Wilson Meany’s 83-acre Bay Meadows project—which upon completion will include 1,066 housing units, 780,000 square feet of office space and 41,000 square feet of retail, along with 18 acres of open space—is adjacent to San Mateo’s Hillsdale Caltrain station. Settled between San Francisco and the Silicon Valley, 20 percent of residents use the station weekly and 50 percent use it monthly, Thacher said.

Similarly, in Fremont, where a new BART station will open in December, the city is focusing its development in the Warm Springs district. Projects now in the entitlements process will bring 20,000 additional jobs, 4,000 residential units and an elementary school to the 879-acre area anchored by BART.

500 Santana Row | Courtesy of Federal Realty
500 Santana Row | Courtesy of Federal Realty

For other projects, however, this blurring of historically compartmentalized lifestyles has meant more mixed-use projects that bring housing closer to jobs. Santana Row has followed this model.

“Transit orientation is preferred, ideally, but currently we can’t really depend on that until we have more regional infrastructure in the Bay Area,” Bland said. “Instead, we focus on the job-housing balance and trying to get housing density close to office density.”

Bland said not only does that proximity attract residents and workers, but it also contributes to the appeal of the entire environment. “That density makes the urban notion possible. It makes ground-level retail alive, and it brings enough people to keep it interesting,” he said.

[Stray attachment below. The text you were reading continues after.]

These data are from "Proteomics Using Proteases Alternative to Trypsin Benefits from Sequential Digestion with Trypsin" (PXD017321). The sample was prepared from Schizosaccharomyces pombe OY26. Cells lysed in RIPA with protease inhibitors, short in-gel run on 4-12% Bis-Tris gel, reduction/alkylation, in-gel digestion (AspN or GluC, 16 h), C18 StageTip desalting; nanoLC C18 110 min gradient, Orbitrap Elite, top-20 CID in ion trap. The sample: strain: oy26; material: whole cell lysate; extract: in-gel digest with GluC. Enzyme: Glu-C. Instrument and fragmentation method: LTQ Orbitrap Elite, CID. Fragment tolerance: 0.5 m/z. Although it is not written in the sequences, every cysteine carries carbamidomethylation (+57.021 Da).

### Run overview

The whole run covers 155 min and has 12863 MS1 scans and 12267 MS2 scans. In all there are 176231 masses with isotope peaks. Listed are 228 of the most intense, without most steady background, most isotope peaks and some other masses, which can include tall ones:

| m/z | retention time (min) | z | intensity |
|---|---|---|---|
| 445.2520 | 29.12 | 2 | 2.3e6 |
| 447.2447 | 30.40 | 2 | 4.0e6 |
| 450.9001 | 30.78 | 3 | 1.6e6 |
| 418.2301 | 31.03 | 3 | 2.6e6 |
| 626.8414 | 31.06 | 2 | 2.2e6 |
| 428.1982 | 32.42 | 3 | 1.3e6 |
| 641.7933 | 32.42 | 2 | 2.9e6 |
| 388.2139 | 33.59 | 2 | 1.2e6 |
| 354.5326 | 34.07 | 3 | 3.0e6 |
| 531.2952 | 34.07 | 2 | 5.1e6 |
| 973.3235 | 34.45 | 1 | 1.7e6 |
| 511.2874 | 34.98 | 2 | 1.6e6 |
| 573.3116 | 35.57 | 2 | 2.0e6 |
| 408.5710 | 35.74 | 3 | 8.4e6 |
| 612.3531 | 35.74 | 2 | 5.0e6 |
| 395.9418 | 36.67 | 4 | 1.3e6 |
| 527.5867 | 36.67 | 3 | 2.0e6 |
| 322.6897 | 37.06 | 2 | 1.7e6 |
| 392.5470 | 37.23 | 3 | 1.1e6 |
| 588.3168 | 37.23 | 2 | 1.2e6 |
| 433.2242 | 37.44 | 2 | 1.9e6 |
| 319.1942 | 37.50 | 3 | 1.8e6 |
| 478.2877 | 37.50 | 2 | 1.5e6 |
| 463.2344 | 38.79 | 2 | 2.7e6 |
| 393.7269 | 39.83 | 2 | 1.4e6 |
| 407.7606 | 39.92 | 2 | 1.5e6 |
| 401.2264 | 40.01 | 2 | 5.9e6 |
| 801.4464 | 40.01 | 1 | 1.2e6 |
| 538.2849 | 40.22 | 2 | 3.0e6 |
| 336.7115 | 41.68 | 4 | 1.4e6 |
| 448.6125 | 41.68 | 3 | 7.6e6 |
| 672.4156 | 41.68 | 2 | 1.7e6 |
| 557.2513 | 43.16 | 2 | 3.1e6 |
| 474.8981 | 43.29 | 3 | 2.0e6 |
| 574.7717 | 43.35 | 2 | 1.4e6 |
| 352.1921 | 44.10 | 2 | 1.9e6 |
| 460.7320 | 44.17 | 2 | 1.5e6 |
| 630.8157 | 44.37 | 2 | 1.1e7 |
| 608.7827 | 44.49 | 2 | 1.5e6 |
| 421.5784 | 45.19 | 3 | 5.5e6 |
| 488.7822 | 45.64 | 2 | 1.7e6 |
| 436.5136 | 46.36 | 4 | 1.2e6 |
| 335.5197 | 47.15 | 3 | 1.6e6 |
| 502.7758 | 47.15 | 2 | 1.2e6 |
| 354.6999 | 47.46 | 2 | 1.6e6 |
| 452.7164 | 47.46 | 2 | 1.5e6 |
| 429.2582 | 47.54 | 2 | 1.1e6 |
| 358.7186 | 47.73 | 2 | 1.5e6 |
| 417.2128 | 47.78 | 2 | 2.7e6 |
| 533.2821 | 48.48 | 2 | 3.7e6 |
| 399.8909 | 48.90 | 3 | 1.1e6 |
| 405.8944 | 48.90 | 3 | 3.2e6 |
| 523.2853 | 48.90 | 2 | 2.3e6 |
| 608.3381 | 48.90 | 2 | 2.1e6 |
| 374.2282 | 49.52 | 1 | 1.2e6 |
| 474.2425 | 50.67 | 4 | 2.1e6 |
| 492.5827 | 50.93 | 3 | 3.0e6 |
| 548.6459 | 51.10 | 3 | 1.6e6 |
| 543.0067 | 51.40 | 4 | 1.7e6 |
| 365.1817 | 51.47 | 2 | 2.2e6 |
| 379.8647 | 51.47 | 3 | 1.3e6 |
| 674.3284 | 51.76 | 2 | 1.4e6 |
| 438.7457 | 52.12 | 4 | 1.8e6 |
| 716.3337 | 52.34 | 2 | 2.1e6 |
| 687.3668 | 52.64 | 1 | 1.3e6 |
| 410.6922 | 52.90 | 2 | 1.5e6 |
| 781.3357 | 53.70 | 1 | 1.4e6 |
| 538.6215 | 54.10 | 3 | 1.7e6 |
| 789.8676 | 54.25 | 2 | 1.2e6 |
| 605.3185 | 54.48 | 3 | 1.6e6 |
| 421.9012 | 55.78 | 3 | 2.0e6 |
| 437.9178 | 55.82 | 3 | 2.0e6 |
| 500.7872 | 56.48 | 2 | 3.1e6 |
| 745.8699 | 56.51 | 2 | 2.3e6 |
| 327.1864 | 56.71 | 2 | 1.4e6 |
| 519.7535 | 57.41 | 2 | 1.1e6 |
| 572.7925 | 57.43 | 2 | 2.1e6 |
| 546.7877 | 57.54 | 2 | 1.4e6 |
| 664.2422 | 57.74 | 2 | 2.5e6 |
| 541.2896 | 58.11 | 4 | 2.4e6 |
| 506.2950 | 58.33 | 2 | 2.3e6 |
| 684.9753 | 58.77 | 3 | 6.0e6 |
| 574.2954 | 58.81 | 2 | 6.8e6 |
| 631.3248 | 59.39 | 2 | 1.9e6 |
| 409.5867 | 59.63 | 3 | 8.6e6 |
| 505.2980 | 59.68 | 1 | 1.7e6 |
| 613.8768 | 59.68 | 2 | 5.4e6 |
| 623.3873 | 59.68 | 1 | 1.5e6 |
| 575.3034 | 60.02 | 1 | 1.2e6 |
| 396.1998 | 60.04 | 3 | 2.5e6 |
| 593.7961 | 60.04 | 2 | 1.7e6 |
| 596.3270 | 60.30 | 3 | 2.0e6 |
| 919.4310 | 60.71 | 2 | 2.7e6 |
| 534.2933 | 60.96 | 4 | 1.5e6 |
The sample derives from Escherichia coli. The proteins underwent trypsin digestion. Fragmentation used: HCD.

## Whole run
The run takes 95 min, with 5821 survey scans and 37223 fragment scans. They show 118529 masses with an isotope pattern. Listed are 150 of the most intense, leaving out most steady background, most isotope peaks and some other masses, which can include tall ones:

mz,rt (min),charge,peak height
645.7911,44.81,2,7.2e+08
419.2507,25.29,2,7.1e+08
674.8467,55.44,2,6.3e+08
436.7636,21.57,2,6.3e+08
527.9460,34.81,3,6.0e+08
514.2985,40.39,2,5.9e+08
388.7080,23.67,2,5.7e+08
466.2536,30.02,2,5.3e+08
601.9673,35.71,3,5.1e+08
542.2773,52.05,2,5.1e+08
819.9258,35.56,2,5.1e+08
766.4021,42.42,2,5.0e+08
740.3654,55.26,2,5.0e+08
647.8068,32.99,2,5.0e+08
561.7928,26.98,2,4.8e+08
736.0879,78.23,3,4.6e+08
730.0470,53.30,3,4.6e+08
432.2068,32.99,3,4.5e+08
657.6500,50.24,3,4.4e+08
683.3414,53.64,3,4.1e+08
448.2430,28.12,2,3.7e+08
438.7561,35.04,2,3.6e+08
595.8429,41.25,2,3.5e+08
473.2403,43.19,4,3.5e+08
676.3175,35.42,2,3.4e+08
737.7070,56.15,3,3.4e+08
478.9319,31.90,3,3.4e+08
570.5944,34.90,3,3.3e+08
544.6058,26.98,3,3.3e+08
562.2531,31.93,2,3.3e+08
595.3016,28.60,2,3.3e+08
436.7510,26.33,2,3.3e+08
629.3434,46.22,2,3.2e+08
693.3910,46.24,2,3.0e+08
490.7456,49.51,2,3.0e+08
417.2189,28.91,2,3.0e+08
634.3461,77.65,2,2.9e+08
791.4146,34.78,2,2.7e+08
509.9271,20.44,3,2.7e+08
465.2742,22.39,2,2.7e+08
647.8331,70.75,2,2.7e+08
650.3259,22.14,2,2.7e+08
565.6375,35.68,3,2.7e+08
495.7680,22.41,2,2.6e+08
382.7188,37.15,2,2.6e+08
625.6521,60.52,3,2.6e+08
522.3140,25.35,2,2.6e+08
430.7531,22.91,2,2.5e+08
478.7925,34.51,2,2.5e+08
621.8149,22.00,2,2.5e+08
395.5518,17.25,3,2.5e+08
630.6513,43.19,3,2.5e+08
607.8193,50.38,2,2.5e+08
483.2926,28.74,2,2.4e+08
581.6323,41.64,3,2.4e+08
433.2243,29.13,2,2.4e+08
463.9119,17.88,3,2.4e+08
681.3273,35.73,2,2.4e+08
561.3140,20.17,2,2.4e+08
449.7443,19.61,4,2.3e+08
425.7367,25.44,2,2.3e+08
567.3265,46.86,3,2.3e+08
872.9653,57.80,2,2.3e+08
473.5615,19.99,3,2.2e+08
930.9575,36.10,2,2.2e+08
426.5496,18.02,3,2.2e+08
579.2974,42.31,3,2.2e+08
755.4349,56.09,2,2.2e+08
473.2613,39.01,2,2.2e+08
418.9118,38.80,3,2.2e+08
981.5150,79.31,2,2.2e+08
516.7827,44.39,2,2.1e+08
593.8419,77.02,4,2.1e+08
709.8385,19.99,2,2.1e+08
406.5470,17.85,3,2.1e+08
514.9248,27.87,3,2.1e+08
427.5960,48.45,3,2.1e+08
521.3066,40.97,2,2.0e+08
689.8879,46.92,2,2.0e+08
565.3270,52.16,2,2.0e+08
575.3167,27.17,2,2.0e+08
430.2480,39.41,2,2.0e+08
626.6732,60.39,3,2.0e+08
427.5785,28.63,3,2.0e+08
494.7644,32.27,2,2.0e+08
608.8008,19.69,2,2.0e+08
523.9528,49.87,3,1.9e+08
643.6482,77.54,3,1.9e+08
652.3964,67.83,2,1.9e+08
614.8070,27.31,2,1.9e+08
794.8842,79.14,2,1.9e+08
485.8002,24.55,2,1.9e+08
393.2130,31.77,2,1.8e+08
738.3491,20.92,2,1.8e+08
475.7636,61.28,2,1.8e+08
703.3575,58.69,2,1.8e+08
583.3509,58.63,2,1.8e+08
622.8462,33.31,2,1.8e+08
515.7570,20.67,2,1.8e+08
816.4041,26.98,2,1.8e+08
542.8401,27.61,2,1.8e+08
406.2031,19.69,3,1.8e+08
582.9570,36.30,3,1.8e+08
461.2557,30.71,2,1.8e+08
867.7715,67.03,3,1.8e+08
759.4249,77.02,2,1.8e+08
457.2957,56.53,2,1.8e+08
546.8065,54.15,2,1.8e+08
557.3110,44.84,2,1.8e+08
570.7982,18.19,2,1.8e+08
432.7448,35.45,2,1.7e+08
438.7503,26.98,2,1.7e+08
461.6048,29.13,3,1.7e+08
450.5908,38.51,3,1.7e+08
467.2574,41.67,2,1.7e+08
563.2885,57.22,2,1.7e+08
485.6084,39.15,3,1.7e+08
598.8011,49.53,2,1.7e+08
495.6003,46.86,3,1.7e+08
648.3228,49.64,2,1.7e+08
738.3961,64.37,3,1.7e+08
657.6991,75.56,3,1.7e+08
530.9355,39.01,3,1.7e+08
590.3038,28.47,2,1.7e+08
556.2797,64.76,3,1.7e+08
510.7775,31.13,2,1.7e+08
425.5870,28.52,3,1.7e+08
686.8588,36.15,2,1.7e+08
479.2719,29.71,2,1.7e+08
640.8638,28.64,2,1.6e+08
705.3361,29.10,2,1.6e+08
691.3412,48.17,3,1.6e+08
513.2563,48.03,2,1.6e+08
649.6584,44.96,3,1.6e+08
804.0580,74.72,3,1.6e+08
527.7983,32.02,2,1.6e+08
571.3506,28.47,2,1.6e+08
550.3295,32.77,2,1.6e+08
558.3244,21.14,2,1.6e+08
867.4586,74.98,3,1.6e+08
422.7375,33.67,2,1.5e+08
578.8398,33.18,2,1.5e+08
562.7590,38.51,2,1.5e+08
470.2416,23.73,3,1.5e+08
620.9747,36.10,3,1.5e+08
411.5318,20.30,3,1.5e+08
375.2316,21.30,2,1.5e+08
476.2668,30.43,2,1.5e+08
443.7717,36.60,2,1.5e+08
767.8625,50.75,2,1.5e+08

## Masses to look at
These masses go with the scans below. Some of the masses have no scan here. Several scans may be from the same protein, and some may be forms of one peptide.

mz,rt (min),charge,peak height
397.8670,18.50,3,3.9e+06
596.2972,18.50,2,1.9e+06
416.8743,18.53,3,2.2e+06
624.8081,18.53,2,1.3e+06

Santana Row is continuing to actively pursue office and residential development. After completing planned projects, the complex’s current 530,000 square feet of commercial real estate will have tripled.

Federal Realty Executive Vice President Jeff Berkes said Santana Row has effectively brought retail, housing and office space together. “One way to keep the valley competitive is smartly using the limited land that we have in combining these uses,” he said.

Working on a similar project in Santa Clara, The Irvine Co.’s Santa Clara Square also seeks to create a community with residential, retail and office components. With plans for 1.6 million square feet of office space, 165,000 square feet of retail and 1,800 apartment units, the project will expedite the city of Santa Clara’s 2025 General Plan goal to move residential density into the office districts, said Hanns Lee, senior vice president at the Newport Beach, Calif.-based development and management company.

As these higher-density mixed-use projects continue to bring more urban living to the suburbs, Santa Clara Square will give residents flexibility within that transition.

“People will have the choice of suburban living with large open spaces, swimming pools, and access to the bike and jogging trail or something a little more urban, living closer to the retail district,” Lee said.

Also, Sunset Development’s Bishop Ranch was originally an office park, but San Ramon actively began building housing nearby and Sunset is now focusing on adding a core city center, which will bring more than 400,000 square feet of retail, 487 apartment units and a hotel. “People want to be located closer to where they are working,” Mehran said.

Focused on a more mature demographic, however, Bishop Ranch has maintained more suburban elements, such as easy access for vehicles, he added.

Sustainability has also become an increasingly important aspect of design, both as an environmental effort and an amenity.

“We’re designing a lot of features into buildings that are sustainable and eco-friendly,” Wilson Meany’s Thacher said.

Sustainable efforts developers are using include features such as bike shares, electric vehicle parking and community gardens, developers said.

These trends toward urban amenities, transit-orientation, proximity of retail, residential and office space and sustainability are all efforts to adapt commercial real estate to a changing culture among local professionals, attract and retain individuals, and keep the Bay Area competitive, area developers said.